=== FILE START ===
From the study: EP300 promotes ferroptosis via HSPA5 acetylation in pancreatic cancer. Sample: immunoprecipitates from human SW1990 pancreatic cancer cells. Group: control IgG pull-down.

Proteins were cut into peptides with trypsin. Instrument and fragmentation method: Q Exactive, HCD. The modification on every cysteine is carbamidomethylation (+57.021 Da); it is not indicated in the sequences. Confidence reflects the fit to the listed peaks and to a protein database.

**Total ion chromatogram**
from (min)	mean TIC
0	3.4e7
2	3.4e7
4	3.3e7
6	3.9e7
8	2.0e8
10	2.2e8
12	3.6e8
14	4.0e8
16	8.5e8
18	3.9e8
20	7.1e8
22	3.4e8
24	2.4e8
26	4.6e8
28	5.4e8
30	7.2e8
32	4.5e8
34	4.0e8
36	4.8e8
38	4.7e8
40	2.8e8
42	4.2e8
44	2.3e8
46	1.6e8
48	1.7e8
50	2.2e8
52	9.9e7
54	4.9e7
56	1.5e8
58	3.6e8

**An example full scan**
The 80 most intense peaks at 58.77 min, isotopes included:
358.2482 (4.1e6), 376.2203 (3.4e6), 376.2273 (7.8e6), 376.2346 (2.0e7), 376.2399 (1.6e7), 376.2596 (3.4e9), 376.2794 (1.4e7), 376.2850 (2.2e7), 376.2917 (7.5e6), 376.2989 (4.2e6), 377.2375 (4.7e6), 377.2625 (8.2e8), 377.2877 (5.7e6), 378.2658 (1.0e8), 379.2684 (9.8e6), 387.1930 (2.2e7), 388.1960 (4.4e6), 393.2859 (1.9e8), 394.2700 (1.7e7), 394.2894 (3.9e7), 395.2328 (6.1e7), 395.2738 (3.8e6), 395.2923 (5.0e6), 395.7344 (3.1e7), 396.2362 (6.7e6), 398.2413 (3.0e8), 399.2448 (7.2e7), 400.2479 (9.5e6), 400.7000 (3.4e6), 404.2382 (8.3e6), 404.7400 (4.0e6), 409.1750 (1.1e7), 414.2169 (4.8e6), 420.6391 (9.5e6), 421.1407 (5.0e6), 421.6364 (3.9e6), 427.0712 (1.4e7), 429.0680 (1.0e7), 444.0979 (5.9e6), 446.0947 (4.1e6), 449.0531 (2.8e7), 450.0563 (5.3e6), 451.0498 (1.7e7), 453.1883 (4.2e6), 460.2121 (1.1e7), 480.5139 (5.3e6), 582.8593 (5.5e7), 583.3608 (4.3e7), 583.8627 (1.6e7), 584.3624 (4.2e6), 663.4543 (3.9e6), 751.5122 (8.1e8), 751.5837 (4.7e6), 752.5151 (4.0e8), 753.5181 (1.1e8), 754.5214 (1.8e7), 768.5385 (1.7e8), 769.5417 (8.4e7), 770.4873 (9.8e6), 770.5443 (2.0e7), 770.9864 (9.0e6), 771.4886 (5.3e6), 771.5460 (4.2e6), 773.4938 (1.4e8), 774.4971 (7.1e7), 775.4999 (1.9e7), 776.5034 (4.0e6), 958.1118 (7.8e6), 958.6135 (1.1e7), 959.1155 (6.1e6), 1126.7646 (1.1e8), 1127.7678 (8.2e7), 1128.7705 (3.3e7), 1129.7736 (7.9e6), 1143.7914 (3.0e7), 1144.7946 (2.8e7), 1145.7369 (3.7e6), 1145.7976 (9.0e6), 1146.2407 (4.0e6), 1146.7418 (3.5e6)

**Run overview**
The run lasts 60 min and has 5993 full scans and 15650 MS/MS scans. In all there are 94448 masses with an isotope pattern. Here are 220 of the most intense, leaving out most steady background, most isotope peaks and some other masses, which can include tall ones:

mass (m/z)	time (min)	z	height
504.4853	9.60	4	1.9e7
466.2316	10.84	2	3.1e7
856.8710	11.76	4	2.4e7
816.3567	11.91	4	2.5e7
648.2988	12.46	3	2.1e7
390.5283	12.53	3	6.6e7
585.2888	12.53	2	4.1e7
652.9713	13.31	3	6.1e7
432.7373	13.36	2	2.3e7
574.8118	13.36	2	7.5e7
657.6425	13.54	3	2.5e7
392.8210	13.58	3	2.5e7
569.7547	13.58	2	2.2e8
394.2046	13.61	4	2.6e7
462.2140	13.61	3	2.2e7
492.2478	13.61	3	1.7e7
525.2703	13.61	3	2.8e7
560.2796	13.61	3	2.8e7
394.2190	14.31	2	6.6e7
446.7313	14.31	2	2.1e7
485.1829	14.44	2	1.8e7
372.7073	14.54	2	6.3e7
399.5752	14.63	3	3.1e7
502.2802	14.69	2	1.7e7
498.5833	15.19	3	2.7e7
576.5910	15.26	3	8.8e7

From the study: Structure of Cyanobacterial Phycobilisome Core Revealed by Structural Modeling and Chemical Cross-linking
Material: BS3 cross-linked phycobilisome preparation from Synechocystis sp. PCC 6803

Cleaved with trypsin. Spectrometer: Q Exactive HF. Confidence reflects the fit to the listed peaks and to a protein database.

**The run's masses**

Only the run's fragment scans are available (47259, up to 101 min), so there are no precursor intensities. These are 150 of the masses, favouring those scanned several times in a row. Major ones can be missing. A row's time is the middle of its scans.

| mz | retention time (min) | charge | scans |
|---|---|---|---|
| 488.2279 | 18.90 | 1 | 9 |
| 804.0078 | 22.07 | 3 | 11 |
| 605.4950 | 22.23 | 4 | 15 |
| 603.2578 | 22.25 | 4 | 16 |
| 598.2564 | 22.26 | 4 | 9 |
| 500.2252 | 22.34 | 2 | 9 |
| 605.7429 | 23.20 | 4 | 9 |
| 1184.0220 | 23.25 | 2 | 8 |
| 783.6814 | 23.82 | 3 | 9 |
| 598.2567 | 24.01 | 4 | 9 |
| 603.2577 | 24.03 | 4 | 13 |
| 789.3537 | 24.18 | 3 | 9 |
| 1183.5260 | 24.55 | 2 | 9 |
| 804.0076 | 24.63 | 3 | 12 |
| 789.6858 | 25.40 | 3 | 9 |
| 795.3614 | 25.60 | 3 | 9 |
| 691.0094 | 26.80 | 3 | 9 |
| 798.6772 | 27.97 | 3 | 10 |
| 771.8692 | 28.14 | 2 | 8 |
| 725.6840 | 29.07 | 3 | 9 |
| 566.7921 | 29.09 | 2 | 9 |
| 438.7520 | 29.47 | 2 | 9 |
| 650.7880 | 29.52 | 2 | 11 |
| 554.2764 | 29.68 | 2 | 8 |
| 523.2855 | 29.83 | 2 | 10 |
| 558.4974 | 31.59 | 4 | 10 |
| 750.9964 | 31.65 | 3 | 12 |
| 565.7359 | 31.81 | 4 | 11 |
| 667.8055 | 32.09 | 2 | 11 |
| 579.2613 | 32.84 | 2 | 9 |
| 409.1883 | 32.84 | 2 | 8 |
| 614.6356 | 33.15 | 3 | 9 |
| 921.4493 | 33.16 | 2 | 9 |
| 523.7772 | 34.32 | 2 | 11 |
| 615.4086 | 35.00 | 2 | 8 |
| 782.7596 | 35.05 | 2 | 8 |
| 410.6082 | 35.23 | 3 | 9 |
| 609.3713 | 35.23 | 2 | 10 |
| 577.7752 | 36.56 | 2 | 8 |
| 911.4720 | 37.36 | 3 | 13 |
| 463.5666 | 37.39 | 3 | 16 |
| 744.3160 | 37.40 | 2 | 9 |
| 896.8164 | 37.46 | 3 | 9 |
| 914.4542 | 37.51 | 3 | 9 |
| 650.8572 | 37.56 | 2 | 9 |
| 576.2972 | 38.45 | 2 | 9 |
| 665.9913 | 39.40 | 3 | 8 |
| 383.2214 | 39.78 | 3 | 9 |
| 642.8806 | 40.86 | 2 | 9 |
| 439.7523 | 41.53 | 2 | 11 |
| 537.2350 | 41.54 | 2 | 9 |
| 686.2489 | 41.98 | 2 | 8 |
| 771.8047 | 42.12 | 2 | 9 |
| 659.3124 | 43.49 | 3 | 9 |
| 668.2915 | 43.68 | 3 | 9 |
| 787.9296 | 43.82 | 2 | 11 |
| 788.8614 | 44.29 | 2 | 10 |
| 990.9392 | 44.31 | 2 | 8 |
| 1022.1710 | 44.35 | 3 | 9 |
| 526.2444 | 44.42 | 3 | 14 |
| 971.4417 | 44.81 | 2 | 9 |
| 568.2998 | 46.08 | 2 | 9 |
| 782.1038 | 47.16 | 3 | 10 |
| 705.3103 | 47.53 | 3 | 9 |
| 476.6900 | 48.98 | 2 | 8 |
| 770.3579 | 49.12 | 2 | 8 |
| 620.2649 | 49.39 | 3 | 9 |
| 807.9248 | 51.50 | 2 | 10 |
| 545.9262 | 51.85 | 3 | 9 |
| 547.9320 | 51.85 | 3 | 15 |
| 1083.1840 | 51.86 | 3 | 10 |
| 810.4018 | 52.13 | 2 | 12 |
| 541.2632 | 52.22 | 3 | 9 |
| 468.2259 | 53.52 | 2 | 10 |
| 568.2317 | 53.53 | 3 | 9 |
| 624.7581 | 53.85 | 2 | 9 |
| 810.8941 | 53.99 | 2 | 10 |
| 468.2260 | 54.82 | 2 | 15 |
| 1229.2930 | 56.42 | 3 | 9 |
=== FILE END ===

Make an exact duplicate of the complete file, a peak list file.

From the study: EP300 promotes ferroptosis via HSPA5 acetylation in pancreatic cancer. Sample: immunoprecipitates from human SW1990 pancreatic cancer cells. Group: control IgG pull-down.

Proteins were cut into peptides with trypsin. Instrument and fragmentation method: Q Exactive, HCD. The modification on every cysteine is carbamidomethylation (+57.021 Da); it is not indicated in the sequences. Confidence reflects the fit to the listed peaks and to a protein database.

**Total ion chromatogram**
from (min)	mean TIC
0	3.4e7
2	3.4e7
4	3.3e7
6	3.9e7
8	2.0e8
10	2.2e8
12	3.6e8
14	4.0e8
16	8.5e8
18	3.9e8
20	7.1e8
22	3.4e8
24	2.4e8
26	4.6e8
28	5.4e8
30	7.2e8
32	4.5e8
34	4.0e8
36	4.8e8
38	4.7e8
40	2.8e8
42	4.2e8
44	2.3e8
46	1.6e8
48	1.7e8
50	2.2e8
52	9.9e7
54	4.9e7
56	1.5e8
58	3.6e8

**An example full scan**
The 80 most intense peaks at 58.77 min, isotopes included:
358.2482 (4.1e6), 376.2203 (3.4e6), 376.2273 (7.8e6), 376.2346 (2.0e7), 376.2399 (1.6e7), 376.2596 (3.4e9), 376.2794 (1.4e7), 376.2850 (2.2e7), 376.2917 (7.5e6), 376.2989 (4.2e6), 377.2375 (4.7e6), 377.2625 (8.2e8), 377.2877 (5.7e6), 378.2658 (1.0e8), 379.2684 (9.8e6), 387.1930 (2.2e7), 388.1960 (4.4e6), 393.2859 (1.9e8), 394.2700 (1.7e7), 394.2894 (3.9e7), 395.2328 (6.1e7), 395.2738 (3.8e6), 395.2923 (5.0e6), 395.7344 (3.1e7), 396.2362 (6.7e6), 398.2413 (3.0e8), 399.2448 (7.2e7), 400.2479 (9.5e6), 400.7000 (3.4e6), 404.2382 (8.3e6), 404.7400 (4.0e6), 409.1750 (1.1e7), 414.2169 (4.8e6), 420.6391 (9.5e6), 421.1407 (5.0e6), 421.6364 (3.9e6), 427.0712 (1.4e7), 429.0680 (1.0e7), 444.0979 (5.9e6), 446.0947 (4.1e6), 449.0531 (2.8e7), 450.0563 (5.3e6), 451.0498 (1.7e7), 453.1883 (4.2e6), 460.2121 (1.1e7), 480.5139 (5.3e6), 582.8593 (5.5e7), 583.3608 (4.3e7), 583.8627 (1.6e7), 584.3624 (4.2e6), 663.4543 (3.9e6), 751.5122 (8.1e8), 751.5837 (4.7e6), 752.5151 (4.0e8), 753.5181 (1.1e8), 754.5214 (1.8e7), 768.5385 (1.7e8), 769.5417 (8.4e7), 770.4873 (9.8e6), 770.5443 (2.0e7), 770.9864 (9.0e6), 771.4886 (5.3e6), 771.5460 (4.2e6), 773.4938 (1.4e8), 774.4971 (7.1e7), 775.4999 (1.9e7), 776.5034 (4.0e6), 958.1118 (7.8e6), 958.6135 (1.1e7), 959.1155 (6.1e6), 1126.7646 (1.1e8), 1127.7678 (8.2e7), 1128.7705 (3.3e7), 1129.7736 (7.9e6), 1143.7914 (3.0e7), 1144.7946 (2.8e7), 1145.7369 (3.7e6), 1145.7976 (9.0e6), 1146.2407 (4.0e6), 1146.7418 (3.5e6)

**Run overview**
The run lasts 60 min and has 5993 full scans and 15650 MS/MS scans. In all there are 94448 masses with an isotope pattern. Here are 220 of the most intense, leaving out most steady background, most isotope peaks and some other masses, which can include tall ones:

mass (m/z)	time (min)	z	height
504.4853	9.60	4	1.9e7
466.2316	10.84	2	3.1e7
856.8710	11.76	4	2.4e7
816.3567	11.91	4	2.5e7
648.2988	12.46	3	2.1e7
390.5283	12.53	3	6.6e7
585.2888	12.53	2	4.1e7
652.9713	13.31	3	6.1e7
432.7373	13.36	2	2.3e7
574.8118	13.36	2	7.5e7
657.6425	13.54	3	2.5e7
392.8210	13.58	3	2.5e7
569.7547	13.58	2	2.2e8
394.2046	13.61	4	2.6e7
462.2140	13.61	3	2.2e7
492.2478	13.61	3	1.7e7
525.2703	13.61	3	2.8e7
560.2796	13.61	3	2.8e7
394.2190	14.31	2	6.6e7
446.7313	14.31	2	2.1e7
485.1829	14.44	2	1.8e7
372.7073	14.54	2	6.3e7
399.5752	14.63	3	3.1e7
502.2802	14.69	2	1.7e7
498.5833	15.19	3	2.7e7
576.5910	15.26	3	8.8e7

From the study: Structure of Cyanobacterial Phycobilisome Core Revealed by Structural Modeling and Chemical Cross-linking
Material: BS3 cross-linked phycobilisome preparation from Synechocystis sp. PCC 6803

Cleaved with trypsin. Spectrometer: Q Exactive HF. Confidence reflects the fit to the listed peaks and to a protein database.

**The run's masses**

Only the run's fragment scans are available (47259, up to 101 min), so there are no precursor intensities. These are 150 of the masses, favouring those scanned several times in a row. Major ones can be missing. A row's time is the middle of its scans.

| mz | retention time (min) | charge | scans |
|---|---|---|---|
| 488.2279 | 18.90 | 1 | 9 |
| 804.0078 | 22.07 | 3 | 11 |
| 605.4950 | 22.23 | 4 | 15 |
| 603.2578 | 22.25 | 4 | 16 |
| 598.2564 | 22.26 | 4 | 9 |
| 500.2252 | 22.34 | 2 | 9 |
| 605.7429 | 23.20 | 4 | 9 |
| 1184.0220 | 23.25 | 2 | 8 |
| 783.6814 | 23.82 | 3 | 9 |
| 598.2567 | 24.01 | 4 | 9 |
| 603.2577 | 24.03 | 4 | 13 |
| 789.3537 | 24.18 | 3 | 9 |
| 1183.5260 | 24.55 | 2 | 9 |
| 804.0076 | 24.63 | 3 | 12 |
| 789.6858 | 25.40 | 3 | 9 |
| 795.3614 | 25.60 | 3 | 9 |
| 691.0094 | 26.80 | 3 | 9 |
| 798.6772 | 27.97 | 3 | 10 |
| 771.8692 | 28.14 | 2 | 8 |
| 725.6840 | 29.07 | 3 | 9 |
| 566.7921 | 29.09 | 2 | 9 |
| 438.7520 | 29.47 | 2 | 9 |
| 650.7880 | 29.52 | 2 | 11 |
| 554.2764 | 29.68 | 2 | 8 |
| 523.2855 | 29.83 | 2 | 10 |
| 558.4974 | 31.59 | 4 | 10 |
| 750.9964 | 31.65 | 3 | 12 |
| 565.7359 | 31.81 | 4 | 11 |
| 667.8055 | 32.09 | 2 | 11 |
| 579.2613 | 32.84 | 2 | 9 |
| 409.1883 | 32.84 | 2 | 8 |
| 614.6356 | 33.15 | 3 | 9 |
| 921.4493 | 33.16 | 2 | 9 |
| 523.7772 | 34.32 | 2 | 11 |
| 615.4086 | 35.00 | 2 | 8 |
| 782.7596 | 35.05 | 2 | 8 |
| 410.6082 | 35.23 | 3 | 9 |
| 609.3713 | 35.23 | 2 | 10 |
| 577.7752 | 36.56 | 2 | 8 |
| 911.4720 | 37.36 | 3 | 13 |
| 463.5666 | 37.39 | 3 | 16 |
| 744.3160 | 37.40 | 2 | 9 |
| 896.8164 | 37.46 | 3 | 9 |
| 914.4542 | 37.51 | 3 | 9 |
| 650.8572 | 37.56 | 2 | 9 |
| 576.2972 | 38.45 | 2 | 9 |
| 665.9913 | 39.40 | 3 | 8 |
| 383.2214 | 39.78 | 3 | 9 |
| 642.8806 | 40.86 | 2 | 9 |
| 439.7523 | 41.53 | 2 | 11 |
| 537.2350 | 41.54 | 2 | 9 |
| 686.2489 | 41.98 | 2 | 8 |
| 771.8047 | 42.12 | 2 | 9 |
| 659.3124 | 43.49 | 3 | 9 |
| 668.2915 | 43.68 | 3 | 9 |
| 787.9296 | 43.82 | 2 | 11 |
| 788.8614 | 44.29 | 2 | 10 |
| 990.9392 | 44.31 | 2 | 8 |
| 1022.1710 | 44.35 | 3 | 9 |
| 526.2444 | 44.42 | 3 | 14 |
| 971.4417 | 44.81 | 2 | 9 |
| 568.2998 | 46.08 | 2 | 9 |
| 782.1038 | 47.16 | 3 | 10 |
| 705.3103 | 47.53 | 3 | 9 |
| 476.6900 | 48.98 | 2 | 8 |
| 770.3579 | 49.12 | 2 | 8 |
| 620.2649 | 49.39 | 3 | 9 |
| 807.9248 | 51.50 | 2 | 10 |
| 545.9262 | 51.85 | 3 | 9 |
| 547.9320 | 51.85 | 3 | 15 |
| 1083.1840 | 51.86 | 3 | 10 |
| 810.4018 | 52.13 | 2 | 12 |
| 541.2632 | 52.22 | 3 | 9 |
| 468.2259 | 53.52 | 2 | 10 |
| 568.2317 | 53.53 | 3 | 9 |
| 624.7581 | 53.85 | 2 | 9 |
| 810.8941 | 53.99 | 2 | 10 |
| 468.2260 | 54.82 | 2 | 15 |
| 1229.2930 | 56.42 | 3 | 9 |